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Brighton Festival 2011

The Lady of Burma

Richard Shannon

Genre: Drama


 Brighton Theatre Royal


Low Down

The play tells the story of the heroic struggle of the Burmese people for freedom, and the life of their democratically elected leader Aung San Suu Kyi, who has suffered years of imprisonment at the hands of Burma’s military junta.


This year Brighton Festival’s guest artistic director is not a famous artist or musician who can give talks about their work and parade around the city looking important, but is instead a political activist, leader and prisoner, who cannot even attend the festival in person. Aung San Suu Kyi is known around the world as an incredible figure in Burma’s quest for democracy, and this year her position as artistic director of the festival places democracy and culture in parallel with each other. Her support of Brighton Festival highlights the lack of any such freedom of expression in Burma, and aims to brings the fight of the Burmese people into the minds of those lucky enough to be able to see what they want, say what they want and be who they want.


The Lady of Burma was performed at the Brighton Fringe a few years ago, when Aung San Suu Kyi was still in jail in Burma, and for its 2011 tour it has been updated to include a postscript about Aung San Suu Kyi’s release from jail in 2010.


It is a powerful play, a one woman show performed by Liana Gould who at the Brighton Festival has an even greater responsibility, as in effect she is the mouthpiece of Aung San Suu Kyi. Fortunately she does an excellent job, portraying the esteemed leader with sensitivity. The play takes a little bit of time to warm up. Gould seemed quite stiff at first, and at times the delivery seemed quite unnatural. However, as the play progressed and the story became more personal to Aung San Suu Kyi’s own struggle, I found myself gripped and horrified by the trials and injustice this brave woman and her compatriots have gone through in the ongoing struggle to overthrow Burma’s long standing military dictatorship.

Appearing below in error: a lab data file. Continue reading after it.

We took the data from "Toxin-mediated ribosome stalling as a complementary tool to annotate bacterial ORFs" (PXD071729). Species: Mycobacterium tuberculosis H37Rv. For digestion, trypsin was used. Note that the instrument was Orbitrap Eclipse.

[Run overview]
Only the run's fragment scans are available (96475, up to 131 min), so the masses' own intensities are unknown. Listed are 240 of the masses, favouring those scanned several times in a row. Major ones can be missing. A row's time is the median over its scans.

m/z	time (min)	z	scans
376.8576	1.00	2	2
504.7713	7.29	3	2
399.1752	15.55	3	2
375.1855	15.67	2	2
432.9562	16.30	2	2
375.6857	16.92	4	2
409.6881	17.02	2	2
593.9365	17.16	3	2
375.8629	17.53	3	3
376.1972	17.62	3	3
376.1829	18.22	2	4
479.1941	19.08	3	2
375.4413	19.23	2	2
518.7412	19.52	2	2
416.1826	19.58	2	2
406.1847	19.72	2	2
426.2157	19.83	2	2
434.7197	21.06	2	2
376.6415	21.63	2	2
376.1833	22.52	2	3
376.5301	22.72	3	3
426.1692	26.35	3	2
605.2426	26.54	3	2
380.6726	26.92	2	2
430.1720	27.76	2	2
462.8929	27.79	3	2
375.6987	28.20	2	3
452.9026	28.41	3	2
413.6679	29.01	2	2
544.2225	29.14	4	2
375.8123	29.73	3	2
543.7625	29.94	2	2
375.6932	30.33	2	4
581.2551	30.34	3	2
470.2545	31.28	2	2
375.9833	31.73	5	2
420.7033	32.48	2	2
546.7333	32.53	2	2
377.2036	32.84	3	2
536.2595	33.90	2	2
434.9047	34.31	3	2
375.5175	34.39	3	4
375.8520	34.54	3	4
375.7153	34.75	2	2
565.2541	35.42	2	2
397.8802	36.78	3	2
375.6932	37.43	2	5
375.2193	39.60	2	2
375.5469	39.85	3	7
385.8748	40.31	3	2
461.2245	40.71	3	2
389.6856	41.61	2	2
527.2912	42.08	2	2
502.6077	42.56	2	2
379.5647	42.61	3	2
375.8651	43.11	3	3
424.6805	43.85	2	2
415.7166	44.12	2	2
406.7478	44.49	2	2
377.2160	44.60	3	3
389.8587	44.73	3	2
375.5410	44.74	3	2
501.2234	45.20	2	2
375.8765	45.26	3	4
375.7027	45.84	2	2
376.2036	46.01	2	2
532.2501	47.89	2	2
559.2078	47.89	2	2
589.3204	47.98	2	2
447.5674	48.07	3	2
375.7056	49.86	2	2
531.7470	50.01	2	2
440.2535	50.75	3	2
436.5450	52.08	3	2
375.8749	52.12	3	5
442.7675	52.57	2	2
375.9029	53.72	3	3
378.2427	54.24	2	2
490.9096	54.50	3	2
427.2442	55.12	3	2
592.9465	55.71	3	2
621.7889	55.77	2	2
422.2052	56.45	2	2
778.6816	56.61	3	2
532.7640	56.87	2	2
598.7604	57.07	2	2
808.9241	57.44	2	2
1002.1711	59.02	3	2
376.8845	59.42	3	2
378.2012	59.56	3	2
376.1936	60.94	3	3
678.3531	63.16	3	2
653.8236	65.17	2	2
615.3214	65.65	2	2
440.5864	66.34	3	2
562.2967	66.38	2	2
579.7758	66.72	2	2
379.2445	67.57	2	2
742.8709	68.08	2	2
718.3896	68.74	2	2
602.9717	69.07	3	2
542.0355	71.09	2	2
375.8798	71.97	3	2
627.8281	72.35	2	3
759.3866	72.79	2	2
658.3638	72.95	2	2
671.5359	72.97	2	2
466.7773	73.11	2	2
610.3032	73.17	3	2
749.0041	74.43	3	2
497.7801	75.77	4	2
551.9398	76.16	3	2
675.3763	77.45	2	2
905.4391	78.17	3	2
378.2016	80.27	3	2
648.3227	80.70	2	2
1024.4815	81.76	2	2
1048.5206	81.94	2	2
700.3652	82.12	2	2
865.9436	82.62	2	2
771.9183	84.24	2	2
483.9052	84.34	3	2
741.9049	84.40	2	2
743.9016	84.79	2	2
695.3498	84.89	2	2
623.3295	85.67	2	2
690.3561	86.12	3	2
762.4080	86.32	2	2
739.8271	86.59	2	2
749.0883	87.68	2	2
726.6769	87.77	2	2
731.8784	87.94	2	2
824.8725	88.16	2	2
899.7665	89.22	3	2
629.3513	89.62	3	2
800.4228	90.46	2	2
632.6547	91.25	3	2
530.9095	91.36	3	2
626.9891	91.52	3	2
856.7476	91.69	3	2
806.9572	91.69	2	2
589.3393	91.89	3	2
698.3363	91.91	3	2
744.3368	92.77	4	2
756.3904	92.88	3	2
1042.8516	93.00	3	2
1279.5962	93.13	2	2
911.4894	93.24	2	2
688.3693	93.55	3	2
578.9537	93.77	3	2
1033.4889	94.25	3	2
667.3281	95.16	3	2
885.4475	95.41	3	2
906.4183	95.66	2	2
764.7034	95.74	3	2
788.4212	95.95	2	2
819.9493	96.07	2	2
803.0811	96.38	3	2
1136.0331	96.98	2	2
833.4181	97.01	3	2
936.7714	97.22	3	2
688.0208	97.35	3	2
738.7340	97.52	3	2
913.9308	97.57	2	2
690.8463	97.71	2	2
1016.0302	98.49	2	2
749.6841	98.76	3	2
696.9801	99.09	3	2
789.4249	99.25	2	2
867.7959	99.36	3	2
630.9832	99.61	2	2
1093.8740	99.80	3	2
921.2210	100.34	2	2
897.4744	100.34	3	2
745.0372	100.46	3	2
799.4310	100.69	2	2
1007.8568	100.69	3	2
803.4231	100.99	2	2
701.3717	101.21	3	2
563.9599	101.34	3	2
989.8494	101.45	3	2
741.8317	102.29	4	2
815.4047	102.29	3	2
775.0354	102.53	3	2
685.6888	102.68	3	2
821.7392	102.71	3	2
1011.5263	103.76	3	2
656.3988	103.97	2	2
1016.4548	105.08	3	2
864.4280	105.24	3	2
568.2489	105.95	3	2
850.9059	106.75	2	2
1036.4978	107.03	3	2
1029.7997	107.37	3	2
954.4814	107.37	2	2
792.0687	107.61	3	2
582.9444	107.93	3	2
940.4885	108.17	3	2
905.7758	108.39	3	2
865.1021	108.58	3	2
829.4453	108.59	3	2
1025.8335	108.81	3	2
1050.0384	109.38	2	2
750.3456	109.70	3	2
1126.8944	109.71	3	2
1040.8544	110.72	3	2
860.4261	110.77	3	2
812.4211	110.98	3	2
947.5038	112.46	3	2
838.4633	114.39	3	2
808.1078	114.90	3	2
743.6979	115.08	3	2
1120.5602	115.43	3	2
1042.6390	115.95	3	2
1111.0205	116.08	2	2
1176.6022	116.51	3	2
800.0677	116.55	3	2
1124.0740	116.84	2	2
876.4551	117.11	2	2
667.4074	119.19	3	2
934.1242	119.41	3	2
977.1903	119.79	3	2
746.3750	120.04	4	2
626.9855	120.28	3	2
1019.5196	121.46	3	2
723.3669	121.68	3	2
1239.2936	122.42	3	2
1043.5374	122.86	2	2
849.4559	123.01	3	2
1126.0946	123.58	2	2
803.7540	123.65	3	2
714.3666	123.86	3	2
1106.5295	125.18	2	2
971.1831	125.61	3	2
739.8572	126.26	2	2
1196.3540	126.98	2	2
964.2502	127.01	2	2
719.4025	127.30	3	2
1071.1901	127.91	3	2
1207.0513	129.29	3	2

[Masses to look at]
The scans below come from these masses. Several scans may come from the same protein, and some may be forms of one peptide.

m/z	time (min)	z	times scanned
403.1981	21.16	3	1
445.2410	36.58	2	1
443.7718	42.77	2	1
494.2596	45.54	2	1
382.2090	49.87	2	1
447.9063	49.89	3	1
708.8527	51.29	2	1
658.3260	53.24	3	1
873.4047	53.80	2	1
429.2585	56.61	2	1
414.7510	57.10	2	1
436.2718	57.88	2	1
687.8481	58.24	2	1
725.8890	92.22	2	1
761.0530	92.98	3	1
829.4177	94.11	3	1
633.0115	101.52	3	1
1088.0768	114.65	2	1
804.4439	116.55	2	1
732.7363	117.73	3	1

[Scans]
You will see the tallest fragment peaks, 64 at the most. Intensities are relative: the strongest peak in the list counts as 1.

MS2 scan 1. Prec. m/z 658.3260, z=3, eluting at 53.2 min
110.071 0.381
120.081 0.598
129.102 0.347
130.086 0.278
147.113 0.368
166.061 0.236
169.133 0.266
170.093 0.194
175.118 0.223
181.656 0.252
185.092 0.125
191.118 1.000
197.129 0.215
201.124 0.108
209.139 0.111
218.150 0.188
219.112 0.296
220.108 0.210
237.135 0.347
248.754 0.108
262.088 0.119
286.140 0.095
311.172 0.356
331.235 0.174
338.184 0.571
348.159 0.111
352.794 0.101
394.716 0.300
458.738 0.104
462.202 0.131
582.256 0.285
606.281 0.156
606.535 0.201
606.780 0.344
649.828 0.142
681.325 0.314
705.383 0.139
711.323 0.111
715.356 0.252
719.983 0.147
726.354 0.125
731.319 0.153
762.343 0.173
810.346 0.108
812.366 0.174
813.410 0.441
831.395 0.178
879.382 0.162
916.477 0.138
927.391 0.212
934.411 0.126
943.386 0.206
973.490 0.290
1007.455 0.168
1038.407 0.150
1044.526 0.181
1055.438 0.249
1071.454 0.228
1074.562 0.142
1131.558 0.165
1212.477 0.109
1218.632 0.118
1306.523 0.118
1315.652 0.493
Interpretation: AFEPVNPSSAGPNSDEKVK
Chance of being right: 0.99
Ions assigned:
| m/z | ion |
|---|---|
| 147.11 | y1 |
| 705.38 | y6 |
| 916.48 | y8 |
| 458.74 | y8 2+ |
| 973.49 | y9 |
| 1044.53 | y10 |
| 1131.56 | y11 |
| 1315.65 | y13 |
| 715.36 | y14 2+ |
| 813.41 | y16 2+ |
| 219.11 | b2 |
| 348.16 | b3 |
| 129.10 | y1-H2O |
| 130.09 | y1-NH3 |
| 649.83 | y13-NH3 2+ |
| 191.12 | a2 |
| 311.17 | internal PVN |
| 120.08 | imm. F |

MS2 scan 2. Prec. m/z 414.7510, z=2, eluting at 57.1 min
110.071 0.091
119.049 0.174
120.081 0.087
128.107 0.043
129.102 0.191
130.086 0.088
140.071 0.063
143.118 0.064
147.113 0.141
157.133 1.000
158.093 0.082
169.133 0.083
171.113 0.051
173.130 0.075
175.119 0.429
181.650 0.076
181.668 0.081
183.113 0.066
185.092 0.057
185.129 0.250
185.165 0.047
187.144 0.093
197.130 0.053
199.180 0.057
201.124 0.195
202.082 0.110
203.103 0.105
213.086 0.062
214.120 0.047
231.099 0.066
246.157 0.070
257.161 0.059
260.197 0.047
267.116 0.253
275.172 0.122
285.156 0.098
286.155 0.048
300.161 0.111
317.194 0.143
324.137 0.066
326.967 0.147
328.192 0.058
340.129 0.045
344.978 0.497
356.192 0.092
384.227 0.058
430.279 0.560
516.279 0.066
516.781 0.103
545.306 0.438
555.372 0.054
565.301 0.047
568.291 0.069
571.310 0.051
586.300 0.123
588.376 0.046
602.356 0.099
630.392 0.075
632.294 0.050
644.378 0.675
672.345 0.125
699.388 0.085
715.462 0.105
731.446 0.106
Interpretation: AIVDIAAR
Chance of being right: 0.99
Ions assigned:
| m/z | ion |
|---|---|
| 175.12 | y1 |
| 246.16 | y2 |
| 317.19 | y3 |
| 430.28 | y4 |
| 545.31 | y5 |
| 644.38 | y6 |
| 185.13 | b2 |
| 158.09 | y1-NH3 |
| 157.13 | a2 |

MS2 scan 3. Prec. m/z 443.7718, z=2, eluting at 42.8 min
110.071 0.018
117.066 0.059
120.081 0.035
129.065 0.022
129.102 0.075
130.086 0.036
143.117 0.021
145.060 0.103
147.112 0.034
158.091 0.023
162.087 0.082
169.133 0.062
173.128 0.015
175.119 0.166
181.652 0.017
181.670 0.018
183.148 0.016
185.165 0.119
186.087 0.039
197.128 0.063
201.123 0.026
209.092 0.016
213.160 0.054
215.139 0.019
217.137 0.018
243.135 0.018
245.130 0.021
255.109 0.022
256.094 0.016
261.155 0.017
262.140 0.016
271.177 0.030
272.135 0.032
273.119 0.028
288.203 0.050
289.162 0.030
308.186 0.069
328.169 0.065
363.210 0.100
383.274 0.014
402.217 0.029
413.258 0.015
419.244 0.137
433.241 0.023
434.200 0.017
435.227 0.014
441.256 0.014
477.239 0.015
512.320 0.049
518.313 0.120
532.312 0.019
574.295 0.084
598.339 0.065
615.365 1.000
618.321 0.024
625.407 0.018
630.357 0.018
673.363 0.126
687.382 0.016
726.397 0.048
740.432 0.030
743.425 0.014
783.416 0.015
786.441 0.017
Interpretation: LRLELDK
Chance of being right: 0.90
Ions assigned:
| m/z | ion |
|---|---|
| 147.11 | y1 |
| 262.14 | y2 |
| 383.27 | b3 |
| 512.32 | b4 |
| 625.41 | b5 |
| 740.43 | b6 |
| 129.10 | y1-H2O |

The Theatre Royal was not the ideal space for this performance. It is a quite, personal show, with only a few sound effects to help paint the pictures Gould is conjuring with her words. The raised stage and the distance of the performer from much of the audience did little to create the atmosphere of intimacy this production so needs. I believe that the show would have had a greater impact in a smaller space, as the Theatre Royal’s setup only helped distance the audience from the story – the exact opposite of what the play should do. That being said Gould did very well in the difficult space, and was compelling to watch.


Although the play (since 2010) has been able to end on a slightly more hopeful note than in previous years, Suu Kyi is quick to say that the struggle is far from over. Burma’s cruel dictator still has the country in his iron grasp, or as she described it, controlling the strings like a puppet master. Suu Kyi is unable to travel and lives in fear that she will be thrown back in jail at any moment, so the more people who see this performance the better, as it is only through pressure applied worldwide, combined with struggle within the country that the dictatorship will be overthrown.